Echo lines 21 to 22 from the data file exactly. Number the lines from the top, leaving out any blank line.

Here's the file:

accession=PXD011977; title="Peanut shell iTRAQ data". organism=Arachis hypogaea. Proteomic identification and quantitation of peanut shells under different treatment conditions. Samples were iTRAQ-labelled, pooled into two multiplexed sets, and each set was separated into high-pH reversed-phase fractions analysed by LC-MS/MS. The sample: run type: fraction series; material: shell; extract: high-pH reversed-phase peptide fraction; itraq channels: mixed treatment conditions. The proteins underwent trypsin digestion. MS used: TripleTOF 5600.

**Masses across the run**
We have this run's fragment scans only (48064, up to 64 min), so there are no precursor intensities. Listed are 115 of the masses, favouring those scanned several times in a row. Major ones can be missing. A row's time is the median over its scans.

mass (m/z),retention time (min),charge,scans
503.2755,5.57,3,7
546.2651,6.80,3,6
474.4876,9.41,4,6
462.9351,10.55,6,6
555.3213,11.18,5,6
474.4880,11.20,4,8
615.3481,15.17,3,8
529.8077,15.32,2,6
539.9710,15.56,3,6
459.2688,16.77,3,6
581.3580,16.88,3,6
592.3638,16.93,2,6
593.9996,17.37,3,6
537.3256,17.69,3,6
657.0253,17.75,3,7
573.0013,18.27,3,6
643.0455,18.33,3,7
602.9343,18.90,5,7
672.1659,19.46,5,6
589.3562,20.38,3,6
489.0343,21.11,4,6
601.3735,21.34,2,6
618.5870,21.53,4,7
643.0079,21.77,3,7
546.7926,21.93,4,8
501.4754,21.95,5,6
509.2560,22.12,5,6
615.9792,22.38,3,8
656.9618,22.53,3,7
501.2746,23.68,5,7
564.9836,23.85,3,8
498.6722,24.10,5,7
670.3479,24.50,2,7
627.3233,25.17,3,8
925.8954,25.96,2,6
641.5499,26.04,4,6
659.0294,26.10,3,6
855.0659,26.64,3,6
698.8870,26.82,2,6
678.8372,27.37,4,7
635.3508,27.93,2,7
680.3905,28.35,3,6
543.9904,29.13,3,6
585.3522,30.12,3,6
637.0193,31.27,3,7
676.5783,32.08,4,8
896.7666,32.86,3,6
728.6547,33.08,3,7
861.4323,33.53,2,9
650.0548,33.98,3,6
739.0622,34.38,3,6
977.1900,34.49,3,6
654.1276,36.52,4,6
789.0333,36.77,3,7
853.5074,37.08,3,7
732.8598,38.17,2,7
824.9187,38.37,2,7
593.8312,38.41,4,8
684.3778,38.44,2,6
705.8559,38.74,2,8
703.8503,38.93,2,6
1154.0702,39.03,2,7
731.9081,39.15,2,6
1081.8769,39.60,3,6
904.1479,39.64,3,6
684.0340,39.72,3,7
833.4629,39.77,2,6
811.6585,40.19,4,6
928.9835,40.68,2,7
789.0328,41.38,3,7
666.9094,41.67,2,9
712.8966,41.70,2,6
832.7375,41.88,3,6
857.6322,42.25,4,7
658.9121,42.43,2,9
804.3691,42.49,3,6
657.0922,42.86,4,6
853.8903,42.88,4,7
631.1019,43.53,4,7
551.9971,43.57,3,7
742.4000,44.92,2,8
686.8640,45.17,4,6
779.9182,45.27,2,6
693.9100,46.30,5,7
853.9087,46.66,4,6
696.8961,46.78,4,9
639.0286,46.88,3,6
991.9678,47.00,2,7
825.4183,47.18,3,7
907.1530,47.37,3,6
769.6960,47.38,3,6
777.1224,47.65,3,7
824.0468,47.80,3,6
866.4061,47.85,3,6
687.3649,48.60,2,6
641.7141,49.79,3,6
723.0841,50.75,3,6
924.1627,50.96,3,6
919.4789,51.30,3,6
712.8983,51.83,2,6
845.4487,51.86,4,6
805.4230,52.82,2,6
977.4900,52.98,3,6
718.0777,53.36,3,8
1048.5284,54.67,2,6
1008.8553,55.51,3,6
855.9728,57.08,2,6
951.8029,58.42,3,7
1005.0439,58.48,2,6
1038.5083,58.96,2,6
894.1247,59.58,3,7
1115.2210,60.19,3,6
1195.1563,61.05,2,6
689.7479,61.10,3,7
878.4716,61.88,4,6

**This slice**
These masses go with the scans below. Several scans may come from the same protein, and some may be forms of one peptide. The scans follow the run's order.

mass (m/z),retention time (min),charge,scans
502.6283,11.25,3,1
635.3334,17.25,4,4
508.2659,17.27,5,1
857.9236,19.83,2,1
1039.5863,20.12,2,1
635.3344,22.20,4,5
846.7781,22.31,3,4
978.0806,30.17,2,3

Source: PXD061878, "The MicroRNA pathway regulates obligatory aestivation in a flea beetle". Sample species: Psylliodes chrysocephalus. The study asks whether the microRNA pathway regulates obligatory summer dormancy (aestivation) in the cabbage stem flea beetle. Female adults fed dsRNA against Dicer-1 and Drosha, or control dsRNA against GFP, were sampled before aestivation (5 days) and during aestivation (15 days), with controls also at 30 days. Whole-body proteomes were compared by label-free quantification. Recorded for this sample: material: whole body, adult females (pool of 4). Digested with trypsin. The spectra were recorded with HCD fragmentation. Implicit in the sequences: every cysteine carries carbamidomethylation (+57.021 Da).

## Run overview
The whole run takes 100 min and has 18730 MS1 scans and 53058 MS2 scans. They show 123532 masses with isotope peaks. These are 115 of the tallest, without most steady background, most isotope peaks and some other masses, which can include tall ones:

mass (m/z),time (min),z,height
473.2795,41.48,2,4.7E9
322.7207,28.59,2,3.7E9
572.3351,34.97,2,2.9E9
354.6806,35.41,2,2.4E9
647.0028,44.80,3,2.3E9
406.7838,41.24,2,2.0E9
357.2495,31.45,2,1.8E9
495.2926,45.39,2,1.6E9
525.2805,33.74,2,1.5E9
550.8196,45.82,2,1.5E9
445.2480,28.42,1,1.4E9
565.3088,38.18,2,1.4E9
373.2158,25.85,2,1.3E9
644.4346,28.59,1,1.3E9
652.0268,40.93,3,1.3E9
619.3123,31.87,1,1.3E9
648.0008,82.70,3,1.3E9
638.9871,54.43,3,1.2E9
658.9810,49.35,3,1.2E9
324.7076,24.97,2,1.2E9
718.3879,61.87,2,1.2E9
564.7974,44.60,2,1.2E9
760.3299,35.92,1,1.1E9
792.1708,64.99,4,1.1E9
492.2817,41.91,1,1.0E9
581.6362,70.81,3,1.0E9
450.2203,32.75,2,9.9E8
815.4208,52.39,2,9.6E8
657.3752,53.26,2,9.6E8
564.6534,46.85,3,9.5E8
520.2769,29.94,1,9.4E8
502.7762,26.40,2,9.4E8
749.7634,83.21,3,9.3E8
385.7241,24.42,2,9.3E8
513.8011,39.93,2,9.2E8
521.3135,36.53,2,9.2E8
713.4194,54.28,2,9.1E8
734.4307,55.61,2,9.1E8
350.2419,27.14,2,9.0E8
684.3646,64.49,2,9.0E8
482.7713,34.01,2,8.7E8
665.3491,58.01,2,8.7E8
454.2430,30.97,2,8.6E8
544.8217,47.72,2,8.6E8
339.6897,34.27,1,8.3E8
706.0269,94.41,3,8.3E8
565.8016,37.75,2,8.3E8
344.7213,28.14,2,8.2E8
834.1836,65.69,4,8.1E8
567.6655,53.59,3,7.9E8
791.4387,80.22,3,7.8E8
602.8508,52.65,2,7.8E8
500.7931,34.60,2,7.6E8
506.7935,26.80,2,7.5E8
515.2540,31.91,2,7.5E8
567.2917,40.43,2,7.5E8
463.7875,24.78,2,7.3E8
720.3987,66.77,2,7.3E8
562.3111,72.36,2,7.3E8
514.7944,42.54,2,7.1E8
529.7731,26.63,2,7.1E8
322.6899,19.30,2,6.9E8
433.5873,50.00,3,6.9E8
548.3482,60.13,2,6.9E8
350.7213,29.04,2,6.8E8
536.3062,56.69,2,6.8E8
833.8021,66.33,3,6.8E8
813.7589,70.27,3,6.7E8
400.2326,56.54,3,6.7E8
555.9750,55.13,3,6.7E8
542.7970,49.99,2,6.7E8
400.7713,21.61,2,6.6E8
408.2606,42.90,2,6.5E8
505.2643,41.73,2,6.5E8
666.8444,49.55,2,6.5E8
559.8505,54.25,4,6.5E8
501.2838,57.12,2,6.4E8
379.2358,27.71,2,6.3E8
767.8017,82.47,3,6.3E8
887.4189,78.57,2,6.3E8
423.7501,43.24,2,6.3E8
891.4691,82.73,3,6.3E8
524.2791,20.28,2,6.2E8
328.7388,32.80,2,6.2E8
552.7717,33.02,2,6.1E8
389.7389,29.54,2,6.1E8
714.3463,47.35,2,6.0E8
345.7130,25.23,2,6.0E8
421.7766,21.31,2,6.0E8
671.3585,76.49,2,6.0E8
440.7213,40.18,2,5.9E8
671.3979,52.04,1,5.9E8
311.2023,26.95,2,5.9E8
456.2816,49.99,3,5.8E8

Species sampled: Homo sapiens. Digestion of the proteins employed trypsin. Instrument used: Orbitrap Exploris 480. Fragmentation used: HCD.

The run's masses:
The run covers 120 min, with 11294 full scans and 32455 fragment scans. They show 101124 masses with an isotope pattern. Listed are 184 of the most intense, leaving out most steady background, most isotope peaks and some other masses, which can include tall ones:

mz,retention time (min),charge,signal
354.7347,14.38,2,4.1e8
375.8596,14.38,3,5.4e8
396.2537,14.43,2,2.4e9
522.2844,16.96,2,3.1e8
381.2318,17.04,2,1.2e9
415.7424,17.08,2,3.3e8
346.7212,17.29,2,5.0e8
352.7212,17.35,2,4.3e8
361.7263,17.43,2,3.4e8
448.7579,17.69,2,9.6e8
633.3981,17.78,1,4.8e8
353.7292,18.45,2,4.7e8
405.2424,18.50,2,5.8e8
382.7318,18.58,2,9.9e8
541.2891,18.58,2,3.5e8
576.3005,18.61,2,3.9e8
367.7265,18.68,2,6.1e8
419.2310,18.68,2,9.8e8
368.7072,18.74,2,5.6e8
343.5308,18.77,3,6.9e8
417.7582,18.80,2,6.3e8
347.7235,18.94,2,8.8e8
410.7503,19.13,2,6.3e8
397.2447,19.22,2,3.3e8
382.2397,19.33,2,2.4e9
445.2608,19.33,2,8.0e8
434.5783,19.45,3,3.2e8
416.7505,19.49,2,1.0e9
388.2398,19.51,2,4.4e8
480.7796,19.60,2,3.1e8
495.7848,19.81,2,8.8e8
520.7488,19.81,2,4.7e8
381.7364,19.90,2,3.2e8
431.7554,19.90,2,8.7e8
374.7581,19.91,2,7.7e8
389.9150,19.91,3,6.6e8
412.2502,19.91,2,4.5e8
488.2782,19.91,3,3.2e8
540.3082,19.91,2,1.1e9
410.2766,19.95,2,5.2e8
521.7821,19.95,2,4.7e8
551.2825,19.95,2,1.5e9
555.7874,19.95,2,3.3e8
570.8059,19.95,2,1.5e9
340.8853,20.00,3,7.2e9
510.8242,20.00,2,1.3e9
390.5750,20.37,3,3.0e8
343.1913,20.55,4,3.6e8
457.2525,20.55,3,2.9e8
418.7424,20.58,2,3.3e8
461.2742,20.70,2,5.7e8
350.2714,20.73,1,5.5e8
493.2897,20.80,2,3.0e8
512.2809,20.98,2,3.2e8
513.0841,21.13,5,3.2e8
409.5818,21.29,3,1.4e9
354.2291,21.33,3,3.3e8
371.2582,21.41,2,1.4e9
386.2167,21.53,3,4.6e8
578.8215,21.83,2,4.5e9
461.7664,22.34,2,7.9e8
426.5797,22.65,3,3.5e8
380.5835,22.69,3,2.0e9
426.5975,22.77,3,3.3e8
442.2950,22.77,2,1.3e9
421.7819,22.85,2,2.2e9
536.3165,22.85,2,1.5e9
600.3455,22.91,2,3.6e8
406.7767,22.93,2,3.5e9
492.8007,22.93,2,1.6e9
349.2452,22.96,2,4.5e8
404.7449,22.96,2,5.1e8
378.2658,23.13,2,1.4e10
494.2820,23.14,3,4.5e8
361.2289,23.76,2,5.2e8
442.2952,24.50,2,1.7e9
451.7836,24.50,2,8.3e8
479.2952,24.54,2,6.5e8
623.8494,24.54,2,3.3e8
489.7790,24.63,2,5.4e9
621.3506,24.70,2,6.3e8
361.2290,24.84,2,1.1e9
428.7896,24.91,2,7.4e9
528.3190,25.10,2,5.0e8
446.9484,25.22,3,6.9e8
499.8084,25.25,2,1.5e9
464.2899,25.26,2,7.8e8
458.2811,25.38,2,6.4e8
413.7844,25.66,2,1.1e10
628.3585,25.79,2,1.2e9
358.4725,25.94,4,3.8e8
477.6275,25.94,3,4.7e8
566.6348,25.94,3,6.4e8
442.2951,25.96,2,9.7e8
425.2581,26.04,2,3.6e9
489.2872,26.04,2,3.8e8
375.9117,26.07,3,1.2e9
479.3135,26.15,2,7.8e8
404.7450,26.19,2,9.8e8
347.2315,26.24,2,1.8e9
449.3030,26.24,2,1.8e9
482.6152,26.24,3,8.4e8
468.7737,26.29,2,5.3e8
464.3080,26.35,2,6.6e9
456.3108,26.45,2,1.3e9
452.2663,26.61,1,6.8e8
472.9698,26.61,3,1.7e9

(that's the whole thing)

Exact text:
643.0455,18.33,3,7
602.9343,18.90,5,7